Hailed as their best album since The Colour and The Light, Wasting Light shows the Foo Fighters at their brutal best. Produced by BUTCH VIG (member of Garbage and producer of Nirvana's seminal album Nevermind) on analogue tape in Dave Grohl's garage, Foo Fighters let the songs do the talking here and it works. Packed equally with riffs and emotion, Foo Fighters retain their position as one of the world's best-selling rockers.
PJ Harvey - LET ENGLAND SHAKE
Winner of the 2011 Mercury Music Prize, this latest album from one of the UK's most enigmatic songwriters proved to be a gem. Pj Harvey admitted that this was her first attempt at being political and as the album's titled was echoed by the nation as the UK took to the streets, protesting and rioting - she could not have done so at a better time. Quirky and beguiling, there's a reason that Harvey is the only artist to have won the Mercury Music Prize twice.
FLORENCE AND THE MACHINE - CEREMONIALS
The flame-haired singer may have confounded her die-hard fans by performing on X Factor but the record-buying public have long warmed to Florence Welch and her unique disco-histrionics. Drawing yet more comparisons to Kate Bush, Ceremonials defied the weight of 'difficult-second-album-syndrome' and leapt to the Top Ten of the UK album chart. It fared pretty well in the United States, too, reaching number 6 in the Billboard 200 charts.
UNDERRATED ALBUMS OF 2011
Those albums that might not make the best of lists but are deserving of a mention, nonetheless
THE WEEKND - HOUSE OF BALLOONS
Little is known about Abel Tesfaye (the man behind The Weeknd) but his mixtapes, released for free online, have had bloggers in a frenzy all year. House of Balloons, the first of the releases, chronicles a night on the tiles and the inevitable comedown. Potentially the underground R&B it of the year.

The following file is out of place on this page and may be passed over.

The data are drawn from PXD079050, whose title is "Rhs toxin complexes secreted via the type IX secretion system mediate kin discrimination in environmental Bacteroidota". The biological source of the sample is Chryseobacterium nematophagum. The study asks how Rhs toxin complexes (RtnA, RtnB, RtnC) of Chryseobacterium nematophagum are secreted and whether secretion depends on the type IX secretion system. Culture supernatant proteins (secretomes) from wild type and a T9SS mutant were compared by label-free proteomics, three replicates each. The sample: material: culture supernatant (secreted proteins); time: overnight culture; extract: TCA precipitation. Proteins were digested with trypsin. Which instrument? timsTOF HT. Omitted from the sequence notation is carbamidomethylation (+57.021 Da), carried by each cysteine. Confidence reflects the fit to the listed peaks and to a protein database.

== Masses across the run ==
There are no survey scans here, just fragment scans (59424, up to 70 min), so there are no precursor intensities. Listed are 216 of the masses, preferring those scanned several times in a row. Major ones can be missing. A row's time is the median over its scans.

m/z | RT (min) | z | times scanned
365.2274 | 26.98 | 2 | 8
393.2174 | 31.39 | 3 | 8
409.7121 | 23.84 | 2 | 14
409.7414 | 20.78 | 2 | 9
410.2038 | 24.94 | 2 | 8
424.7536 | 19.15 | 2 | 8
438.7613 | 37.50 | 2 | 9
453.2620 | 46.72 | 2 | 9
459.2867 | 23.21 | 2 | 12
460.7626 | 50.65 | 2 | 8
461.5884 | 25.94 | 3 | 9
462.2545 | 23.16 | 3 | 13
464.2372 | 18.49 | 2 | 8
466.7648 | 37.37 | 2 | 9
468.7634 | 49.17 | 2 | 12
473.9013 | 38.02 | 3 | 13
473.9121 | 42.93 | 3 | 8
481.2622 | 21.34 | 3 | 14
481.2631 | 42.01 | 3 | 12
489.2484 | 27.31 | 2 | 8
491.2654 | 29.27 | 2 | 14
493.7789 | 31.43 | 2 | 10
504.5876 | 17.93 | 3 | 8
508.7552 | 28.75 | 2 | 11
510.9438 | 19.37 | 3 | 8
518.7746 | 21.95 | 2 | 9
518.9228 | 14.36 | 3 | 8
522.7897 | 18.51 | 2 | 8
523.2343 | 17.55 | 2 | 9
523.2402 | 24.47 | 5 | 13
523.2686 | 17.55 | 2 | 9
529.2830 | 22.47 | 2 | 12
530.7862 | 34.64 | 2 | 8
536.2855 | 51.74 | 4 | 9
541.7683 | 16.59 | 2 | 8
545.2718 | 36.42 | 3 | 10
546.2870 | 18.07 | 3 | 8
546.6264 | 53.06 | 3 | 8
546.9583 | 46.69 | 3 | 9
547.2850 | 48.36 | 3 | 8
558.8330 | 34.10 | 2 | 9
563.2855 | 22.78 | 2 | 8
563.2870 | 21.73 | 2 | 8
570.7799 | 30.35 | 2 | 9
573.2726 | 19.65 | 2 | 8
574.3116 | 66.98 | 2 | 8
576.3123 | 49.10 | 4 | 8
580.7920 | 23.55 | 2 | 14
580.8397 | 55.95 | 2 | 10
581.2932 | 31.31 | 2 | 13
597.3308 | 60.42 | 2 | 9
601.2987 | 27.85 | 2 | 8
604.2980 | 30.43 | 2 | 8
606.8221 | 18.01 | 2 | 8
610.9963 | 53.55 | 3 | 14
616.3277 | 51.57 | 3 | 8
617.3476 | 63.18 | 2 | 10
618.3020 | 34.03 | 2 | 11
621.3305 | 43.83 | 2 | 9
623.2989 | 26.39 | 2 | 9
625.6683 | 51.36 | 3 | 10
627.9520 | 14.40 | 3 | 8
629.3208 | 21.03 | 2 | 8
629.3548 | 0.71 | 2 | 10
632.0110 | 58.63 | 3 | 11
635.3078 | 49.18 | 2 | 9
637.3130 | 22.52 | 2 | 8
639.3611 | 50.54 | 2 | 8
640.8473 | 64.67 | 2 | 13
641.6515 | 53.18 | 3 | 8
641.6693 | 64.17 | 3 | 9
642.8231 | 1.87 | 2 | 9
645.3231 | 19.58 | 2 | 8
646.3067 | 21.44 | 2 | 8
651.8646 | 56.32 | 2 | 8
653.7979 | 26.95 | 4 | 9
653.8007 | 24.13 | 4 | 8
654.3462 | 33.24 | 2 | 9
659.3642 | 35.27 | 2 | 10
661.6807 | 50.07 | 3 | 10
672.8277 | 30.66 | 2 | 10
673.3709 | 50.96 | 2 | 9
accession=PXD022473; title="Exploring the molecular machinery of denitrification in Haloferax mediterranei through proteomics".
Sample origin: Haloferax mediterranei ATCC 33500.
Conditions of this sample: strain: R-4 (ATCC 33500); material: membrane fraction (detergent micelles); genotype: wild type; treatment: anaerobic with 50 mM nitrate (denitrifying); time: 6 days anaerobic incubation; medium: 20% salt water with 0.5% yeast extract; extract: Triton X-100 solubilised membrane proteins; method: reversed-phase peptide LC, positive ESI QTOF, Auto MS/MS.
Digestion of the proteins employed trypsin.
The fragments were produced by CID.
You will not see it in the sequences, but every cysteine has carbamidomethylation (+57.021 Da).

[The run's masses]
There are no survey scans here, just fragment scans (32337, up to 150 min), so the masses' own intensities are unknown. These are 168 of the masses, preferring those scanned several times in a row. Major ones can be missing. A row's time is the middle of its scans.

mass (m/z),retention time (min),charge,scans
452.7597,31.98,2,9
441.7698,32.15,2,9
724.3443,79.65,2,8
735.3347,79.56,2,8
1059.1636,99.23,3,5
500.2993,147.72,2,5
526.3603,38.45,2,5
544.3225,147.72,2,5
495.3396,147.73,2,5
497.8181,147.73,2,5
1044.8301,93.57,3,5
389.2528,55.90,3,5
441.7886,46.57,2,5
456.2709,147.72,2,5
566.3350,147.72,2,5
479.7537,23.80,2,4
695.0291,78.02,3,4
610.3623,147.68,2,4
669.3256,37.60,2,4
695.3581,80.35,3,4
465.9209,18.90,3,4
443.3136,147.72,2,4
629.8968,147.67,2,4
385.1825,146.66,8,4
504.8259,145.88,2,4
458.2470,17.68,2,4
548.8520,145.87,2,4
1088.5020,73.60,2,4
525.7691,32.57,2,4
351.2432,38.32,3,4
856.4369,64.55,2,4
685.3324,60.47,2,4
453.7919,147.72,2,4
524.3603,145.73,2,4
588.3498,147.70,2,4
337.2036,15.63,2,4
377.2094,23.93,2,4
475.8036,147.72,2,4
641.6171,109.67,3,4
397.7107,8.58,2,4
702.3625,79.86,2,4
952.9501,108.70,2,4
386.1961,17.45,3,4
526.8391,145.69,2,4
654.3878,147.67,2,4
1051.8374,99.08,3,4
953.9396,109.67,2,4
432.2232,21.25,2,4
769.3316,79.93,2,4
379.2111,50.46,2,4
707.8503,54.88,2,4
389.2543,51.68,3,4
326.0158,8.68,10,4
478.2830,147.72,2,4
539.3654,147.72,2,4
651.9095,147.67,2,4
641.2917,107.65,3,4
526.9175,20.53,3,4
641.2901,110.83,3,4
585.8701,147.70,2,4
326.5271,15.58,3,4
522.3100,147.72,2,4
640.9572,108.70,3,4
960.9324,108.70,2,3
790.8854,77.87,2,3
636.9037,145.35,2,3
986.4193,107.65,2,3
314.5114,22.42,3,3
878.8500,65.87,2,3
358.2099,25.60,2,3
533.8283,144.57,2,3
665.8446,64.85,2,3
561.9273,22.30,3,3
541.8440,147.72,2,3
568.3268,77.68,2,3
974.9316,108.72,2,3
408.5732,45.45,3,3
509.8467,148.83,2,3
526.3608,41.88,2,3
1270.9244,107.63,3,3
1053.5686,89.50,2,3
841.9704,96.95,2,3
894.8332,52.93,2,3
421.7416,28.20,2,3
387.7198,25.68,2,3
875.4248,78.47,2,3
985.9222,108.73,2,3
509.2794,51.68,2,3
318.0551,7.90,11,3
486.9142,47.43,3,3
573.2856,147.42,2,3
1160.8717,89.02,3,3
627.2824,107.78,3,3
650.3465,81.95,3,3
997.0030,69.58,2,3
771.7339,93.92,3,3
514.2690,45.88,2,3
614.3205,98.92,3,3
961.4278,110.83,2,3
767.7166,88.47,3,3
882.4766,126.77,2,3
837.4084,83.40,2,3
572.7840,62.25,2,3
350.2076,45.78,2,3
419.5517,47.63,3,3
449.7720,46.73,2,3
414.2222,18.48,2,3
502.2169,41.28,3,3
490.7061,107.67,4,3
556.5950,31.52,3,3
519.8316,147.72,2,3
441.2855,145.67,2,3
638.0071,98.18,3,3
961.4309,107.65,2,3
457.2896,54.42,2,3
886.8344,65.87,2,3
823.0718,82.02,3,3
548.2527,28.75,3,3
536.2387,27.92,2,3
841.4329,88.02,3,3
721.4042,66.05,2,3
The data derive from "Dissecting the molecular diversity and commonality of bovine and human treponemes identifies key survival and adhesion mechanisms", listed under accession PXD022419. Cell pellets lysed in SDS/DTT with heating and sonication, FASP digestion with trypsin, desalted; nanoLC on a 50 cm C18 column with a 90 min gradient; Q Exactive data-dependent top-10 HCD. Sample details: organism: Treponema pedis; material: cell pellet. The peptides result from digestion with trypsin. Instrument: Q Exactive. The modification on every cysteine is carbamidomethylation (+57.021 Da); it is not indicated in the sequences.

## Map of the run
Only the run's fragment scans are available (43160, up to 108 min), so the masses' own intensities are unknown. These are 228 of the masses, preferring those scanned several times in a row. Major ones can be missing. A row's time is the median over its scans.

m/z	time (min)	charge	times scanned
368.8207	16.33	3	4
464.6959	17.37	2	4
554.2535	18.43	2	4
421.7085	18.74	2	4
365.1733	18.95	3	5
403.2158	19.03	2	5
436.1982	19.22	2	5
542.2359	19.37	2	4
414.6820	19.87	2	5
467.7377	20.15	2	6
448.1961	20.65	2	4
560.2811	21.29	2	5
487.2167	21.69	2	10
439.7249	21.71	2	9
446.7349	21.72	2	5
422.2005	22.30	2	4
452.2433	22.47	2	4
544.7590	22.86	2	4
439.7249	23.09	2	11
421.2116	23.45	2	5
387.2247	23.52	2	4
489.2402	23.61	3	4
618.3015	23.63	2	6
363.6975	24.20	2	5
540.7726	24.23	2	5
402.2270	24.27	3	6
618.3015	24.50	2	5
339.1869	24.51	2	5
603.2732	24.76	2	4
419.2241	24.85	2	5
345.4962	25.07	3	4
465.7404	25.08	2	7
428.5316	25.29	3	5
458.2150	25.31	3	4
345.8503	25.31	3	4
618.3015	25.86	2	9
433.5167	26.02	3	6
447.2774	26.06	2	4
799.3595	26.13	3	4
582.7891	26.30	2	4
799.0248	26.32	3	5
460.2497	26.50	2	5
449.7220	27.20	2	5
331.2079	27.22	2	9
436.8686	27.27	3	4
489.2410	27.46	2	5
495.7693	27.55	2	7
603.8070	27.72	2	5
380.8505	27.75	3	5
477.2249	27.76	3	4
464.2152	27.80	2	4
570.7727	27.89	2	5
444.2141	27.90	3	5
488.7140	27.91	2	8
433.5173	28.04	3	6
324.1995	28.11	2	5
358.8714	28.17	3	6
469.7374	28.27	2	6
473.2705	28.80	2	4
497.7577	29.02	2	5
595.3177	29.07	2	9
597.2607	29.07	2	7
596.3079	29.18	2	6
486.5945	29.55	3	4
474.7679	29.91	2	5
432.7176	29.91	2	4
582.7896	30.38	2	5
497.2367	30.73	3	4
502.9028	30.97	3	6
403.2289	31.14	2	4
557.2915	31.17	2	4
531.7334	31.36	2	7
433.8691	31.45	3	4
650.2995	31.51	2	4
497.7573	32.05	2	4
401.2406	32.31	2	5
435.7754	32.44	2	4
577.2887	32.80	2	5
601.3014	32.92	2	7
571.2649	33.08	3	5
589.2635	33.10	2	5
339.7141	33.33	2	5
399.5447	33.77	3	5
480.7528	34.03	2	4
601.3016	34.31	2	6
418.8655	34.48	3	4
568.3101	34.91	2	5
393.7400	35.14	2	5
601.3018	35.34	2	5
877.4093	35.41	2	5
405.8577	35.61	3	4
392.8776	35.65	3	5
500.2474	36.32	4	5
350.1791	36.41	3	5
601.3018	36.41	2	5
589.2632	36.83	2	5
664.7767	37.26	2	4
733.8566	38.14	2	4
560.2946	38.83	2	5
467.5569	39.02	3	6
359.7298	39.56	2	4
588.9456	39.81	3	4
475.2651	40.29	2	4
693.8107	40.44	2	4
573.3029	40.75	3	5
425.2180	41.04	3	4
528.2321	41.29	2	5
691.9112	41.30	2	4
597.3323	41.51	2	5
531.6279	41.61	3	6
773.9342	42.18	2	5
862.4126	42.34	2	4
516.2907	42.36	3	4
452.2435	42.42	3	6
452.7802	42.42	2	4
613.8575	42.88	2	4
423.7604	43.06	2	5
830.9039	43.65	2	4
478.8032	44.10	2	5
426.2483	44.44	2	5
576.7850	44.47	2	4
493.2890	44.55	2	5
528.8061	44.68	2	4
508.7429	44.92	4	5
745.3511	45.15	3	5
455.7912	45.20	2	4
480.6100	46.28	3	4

WILD FLAG - WILD FLAG
Rising from the ashes of Sleater-Kinney, Wild Flag are a fascinating proposition in their own right and their debut album is a lively affair. You can hear the strains of their previous bands shining through but these four women have an identity of their own.
SBTRKT - Sbtrkt
Combining pop, soul and dubstep, Sbtrkt - bolstered by the likes of Sampha and Jessie Ware on vocals - released an album that works equally well in a sweaty club, a festival tent, or filtered through headphones late at night.
PORTUGAL. THE MAN - IN THE MOUNTAIN IN THE CLOUDS
The sixth album from this Portland band is a glam-psych powerhouse, notable for final track 'Sleep Forever' which transforms itself from quiet ballad to an explosion of musical delights
Dj SHADOW - THE LESS YOU KNOW THE BETTER
One of dance music's most progressive and innovative musicians, Dj Shadow wowed fans yet again with another impressive fusion of genres, yet never losing his own identity. Featuring cameos from Tom Vek and Talib Kweli, Shadow may not be the most prolific of producers but what he lacks in quality he more than makes up for in quality
ALEX CLARE - THE LATENESS OF THE HOUR
Alex Clare's debut album 'Lateness of the Hour' sees revered producers Diplo and Switch bring their dub-step and thundering basslines together with Clare's early affection for soul and blues to create an absolutely stunning record. Praised across the board by music critics, Alex Clare is definitely one to watch.
ST. VINCENT - STRANGE MERCY
Annie Clark (a former member of The Polyphonic Spree) released her third solo album this year. A leap in confidence, 'Strange Mercy' has been marked by many as St. Vincent's 'coming of age' album; sophisticated songwriting with a catchy edge.